When Hurricane Dorian struck the Bahamas in September 2019, the devastation it wrought was formidable. Recovering from the catastrophe required understanding its extent—and identifying those areas that were hardest hit. That’s where Josh Gaus and the UMD UAS Test Site came in.
Gaus, an A. James Clark School of Engineering alumnus who currently works as an engineer at the Test Site, traveled to the Bahamas in October to assist the international disaster relief organization GlobalMedic in mapping the damage on Grand Bahama Island, as part of its RescUAV program. The island took a particularly hard hit from Dorian—the hurricane stalled there for an entire day.
Multirotor drones flown by Gaus took high-resolution photos that could then be combined into a single image, providing the kind of overview—both comprehensive and precise in its detail—that local authorities needed in order to allocate resources to the areas in direst need. Pix4dreact software used by the team provided at-a-swipe comparisons between the drone photography and satellite imagery taken prior to Dorian.
“You could see sections of road that had been washed out into the ocean,” Gaus recalls. “You could see the concrete pads where houses had been. A sobering sight—but useful information for the relief effort.”
The mission bore testament to the potential of unmanned aircraft to aid humanitarian endeavors worldwide. But tapping that potential isn’t always a simple matter, says UMD UAS Test Site Director Matt Scassero. “You can’t just show up in another country, say you’re there to help, and start flying drones in the local airspace,” he explains. “It’s far more complicated than that. If you don’t do your homework, you won’t be able to fly and you may even find yourself barred from the country.”
Governments, understandably, worry about security risks and encroachments on sovereignty. Local officials, including civil aviation authorities, want to know who is flying what, where, and why. Local law enforcement must be kept in the loop. Local or national regulations must be considered, along with any pertinent international covenants. Besides the bureaucratic, regulatory, and legal hurdles, there are cultural and societal impacts to consider: will the people affected see the effort as helpful, or will they regard it with suspicion?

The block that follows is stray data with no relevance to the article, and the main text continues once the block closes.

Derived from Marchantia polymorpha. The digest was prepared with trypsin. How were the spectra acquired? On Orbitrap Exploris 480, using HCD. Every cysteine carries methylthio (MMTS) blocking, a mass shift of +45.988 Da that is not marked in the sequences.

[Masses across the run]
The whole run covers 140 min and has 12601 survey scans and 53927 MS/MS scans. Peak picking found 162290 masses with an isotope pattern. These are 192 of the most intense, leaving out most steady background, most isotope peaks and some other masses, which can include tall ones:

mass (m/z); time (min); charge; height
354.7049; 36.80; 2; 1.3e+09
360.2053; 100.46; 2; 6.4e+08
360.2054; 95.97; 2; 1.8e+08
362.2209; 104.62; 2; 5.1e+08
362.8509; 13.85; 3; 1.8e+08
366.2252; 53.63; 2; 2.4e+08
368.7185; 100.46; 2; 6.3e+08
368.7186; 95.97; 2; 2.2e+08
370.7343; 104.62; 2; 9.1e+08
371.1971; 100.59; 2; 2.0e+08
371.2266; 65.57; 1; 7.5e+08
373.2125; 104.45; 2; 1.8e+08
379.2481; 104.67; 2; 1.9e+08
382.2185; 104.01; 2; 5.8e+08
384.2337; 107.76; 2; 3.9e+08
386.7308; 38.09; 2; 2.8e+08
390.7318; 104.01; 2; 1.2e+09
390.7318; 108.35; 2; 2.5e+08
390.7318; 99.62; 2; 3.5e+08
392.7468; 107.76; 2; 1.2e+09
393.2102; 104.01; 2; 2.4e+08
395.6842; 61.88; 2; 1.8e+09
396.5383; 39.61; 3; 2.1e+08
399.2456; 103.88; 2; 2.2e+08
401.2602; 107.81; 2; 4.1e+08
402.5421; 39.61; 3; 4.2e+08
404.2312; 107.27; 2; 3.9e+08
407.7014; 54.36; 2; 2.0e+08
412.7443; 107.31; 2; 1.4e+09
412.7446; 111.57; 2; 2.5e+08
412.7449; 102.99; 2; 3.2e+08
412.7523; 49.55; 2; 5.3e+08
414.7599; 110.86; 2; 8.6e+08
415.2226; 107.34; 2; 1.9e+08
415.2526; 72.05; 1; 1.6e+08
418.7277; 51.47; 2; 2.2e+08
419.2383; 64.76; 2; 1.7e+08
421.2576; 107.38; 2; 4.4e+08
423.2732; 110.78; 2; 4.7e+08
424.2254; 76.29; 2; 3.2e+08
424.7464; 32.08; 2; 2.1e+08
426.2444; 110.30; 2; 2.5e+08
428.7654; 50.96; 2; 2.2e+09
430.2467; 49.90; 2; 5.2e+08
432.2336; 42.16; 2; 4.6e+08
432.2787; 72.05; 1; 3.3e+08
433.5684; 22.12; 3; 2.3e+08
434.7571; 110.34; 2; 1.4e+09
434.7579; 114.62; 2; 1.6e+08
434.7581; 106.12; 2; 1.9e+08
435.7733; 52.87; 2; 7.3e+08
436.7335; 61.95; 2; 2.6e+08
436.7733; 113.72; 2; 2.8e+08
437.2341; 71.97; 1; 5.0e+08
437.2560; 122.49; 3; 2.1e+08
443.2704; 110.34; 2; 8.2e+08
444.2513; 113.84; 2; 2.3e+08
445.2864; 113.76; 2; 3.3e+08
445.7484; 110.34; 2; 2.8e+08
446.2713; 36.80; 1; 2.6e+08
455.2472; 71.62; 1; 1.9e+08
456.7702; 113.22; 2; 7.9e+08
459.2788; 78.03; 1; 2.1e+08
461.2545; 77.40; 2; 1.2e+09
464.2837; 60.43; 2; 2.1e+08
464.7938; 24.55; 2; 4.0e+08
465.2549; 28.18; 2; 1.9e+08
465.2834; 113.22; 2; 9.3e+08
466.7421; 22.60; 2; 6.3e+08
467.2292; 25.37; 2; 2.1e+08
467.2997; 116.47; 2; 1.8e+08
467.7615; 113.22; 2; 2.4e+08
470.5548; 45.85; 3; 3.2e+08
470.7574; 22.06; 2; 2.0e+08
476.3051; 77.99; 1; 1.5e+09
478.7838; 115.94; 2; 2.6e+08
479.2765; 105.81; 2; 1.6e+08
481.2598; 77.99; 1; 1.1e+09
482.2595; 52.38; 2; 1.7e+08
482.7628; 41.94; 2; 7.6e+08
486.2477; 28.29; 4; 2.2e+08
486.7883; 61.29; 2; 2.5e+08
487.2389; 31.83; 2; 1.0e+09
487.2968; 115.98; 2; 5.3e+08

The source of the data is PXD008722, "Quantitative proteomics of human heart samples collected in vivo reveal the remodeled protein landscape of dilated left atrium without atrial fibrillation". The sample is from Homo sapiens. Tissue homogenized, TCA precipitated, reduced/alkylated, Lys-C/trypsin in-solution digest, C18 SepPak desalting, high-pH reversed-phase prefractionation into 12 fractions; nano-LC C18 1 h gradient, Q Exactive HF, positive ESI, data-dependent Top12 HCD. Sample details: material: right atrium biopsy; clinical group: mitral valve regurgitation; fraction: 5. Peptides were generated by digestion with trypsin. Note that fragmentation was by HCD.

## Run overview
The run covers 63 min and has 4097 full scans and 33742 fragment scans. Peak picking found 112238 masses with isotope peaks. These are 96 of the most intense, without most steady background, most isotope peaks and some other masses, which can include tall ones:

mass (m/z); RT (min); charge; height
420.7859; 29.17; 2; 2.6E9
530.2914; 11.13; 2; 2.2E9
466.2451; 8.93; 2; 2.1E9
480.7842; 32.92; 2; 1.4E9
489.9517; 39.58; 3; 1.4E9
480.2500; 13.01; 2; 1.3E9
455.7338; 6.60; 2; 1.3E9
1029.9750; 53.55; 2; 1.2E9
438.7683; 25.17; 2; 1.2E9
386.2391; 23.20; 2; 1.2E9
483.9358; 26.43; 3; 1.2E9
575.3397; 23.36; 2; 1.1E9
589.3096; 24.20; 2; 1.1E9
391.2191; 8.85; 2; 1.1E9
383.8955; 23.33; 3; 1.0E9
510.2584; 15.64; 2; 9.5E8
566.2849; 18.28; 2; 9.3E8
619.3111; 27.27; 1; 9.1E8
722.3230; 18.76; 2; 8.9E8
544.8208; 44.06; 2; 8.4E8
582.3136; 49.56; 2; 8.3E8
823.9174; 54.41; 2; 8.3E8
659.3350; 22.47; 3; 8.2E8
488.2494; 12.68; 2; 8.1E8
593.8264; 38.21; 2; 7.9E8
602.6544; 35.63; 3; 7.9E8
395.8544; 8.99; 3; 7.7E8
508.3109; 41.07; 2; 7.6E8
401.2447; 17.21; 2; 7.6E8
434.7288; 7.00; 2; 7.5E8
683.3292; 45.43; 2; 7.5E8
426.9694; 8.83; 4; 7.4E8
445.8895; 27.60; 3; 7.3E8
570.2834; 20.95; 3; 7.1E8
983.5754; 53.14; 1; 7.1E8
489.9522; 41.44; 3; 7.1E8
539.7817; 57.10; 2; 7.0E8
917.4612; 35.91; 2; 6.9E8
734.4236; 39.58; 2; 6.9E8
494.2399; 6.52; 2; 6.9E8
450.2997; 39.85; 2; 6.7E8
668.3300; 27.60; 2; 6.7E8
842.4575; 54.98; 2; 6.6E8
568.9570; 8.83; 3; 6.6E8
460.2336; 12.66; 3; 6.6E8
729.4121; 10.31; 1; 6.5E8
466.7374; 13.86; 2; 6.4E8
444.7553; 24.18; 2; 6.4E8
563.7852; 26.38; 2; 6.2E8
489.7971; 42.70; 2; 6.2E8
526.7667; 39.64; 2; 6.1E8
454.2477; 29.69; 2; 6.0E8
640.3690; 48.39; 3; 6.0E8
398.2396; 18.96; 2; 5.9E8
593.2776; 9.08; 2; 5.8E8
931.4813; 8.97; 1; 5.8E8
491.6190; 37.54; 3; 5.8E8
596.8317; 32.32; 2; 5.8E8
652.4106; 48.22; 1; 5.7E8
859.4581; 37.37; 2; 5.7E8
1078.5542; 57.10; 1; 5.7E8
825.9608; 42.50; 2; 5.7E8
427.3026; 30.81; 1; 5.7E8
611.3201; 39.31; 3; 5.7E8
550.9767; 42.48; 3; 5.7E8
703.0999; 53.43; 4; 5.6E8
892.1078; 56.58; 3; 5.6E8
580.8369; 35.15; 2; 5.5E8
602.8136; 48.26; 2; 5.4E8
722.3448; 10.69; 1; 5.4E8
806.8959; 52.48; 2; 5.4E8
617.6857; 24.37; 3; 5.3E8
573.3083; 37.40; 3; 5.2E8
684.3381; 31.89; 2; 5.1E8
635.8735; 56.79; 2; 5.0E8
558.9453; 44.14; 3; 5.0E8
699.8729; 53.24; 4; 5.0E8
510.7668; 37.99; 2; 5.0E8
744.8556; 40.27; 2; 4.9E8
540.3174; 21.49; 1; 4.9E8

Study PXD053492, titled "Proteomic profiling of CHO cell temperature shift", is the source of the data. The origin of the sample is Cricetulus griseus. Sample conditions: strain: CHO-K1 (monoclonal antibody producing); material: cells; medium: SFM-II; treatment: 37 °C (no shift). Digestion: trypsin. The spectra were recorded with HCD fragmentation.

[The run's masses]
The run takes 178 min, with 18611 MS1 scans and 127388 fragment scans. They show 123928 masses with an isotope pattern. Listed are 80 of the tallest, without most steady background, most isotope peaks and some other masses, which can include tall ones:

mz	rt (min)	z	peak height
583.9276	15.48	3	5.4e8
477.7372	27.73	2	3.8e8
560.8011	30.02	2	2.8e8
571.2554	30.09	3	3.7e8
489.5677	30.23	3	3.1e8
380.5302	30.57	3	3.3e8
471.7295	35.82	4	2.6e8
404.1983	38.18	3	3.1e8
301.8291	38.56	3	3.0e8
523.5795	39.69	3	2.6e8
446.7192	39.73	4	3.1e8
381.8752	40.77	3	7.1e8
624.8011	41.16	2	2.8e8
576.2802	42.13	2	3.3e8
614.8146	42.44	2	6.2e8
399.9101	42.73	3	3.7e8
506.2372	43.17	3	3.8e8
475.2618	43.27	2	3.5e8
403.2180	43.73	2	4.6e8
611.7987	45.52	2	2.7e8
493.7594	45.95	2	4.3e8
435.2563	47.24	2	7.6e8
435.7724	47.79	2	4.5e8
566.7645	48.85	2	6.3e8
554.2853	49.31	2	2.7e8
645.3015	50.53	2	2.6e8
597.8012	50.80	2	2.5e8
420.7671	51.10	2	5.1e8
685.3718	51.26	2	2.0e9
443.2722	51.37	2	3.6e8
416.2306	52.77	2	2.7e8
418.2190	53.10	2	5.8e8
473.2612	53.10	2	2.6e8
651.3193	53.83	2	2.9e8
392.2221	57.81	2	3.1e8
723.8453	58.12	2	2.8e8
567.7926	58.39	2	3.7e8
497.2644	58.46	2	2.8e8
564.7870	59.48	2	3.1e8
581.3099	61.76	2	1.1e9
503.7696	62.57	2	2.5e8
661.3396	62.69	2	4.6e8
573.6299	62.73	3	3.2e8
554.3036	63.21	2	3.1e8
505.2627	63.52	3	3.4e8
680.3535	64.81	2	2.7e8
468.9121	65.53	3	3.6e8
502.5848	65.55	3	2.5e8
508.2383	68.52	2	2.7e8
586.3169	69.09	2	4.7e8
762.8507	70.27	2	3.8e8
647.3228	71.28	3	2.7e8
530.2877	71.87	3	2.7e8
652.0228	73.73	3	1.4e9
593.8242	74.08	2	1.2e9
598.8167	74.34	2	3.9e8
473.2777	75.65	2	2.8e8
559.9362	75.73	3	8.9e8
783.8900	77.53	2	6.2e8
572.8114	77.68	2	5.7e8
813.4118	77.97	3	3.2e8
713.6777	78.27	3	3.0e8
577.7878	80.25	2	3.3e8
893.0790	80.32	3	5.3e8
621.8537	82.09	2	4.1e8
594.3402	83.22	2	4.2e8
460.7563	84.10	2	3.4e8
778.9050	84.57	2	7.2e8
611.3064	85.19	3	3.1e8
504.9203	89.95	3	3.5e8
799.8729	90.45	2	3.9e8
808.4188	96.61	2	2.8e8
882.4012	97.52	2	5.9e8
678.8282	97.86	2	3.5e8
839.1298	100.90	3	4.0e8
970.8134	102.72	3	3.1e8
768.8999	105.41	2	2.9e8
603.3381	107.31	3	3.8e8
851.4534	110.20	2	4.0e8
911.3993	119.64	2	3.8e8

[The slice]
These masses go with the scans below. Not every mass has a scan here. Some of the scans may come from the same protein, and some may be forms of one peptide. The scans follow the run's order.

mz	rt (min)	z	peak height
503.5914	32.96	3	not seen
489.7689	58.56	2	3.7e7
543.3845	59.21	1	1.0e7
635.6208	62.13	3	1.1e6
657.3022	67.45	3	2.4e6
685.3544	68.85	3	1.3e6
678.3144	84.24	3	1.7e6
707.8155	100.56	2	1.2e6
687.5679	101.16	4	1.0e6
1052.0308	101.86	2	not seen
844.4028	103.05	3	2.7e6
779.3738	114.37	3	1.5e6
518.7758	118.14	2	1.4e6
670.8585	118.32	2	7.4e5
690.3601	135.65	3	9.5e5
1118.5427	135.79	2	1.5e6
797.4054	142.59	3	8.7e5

Navigating these concerns requires organizations to have a clear sense of what they are hoping to achieve, says Rahul Singh, executive director of GlobalMedic. After all, it’s hard to convince others about an endeavor if those involved with it are unclear about its purpose and scope.
“You need a framework and a concept of operations to every mission,” Singh said. “You need to plan to overcome regulatory obstacles, ensure you are licensed, have insurance, and have the right gear, the right pilots, and the right support team. You have to register your drones with the local authority, secure permission to fly, determine whom your client is and what your mission is. There will be logistical challenges to overcome, such as problems with access, inadequate communications, or lack of fuel. Everything requires careful preparation.”
“Having a clear game plan, a good concept of operations, understanding what you are flying for and what you hope to deliver are all important,” Singh said.
The Bahamas mission was a success: with the help of the drones flown by Gaus, GlobalMedic was able to obtain critical data without the high cost of a manned aircraft or the intense time and labor involved in manual surveying. But these results could not have been achieved—indeed, the mission might not have gotten off the ground at all—if the team hadn’t done its homework.
The need for due diligence reflects a more fundamental issue, according to Scassero.
“Ultimately it’s about trust,” he said. “People have to believe that you’re going to respect them, their culture, their national borders and government institutions, and their laws. Being responsive to those you are trying to help, understanding their concerns, and adhering to operational best practices are crucial to building and maintaining that trust.”
March 5, 2020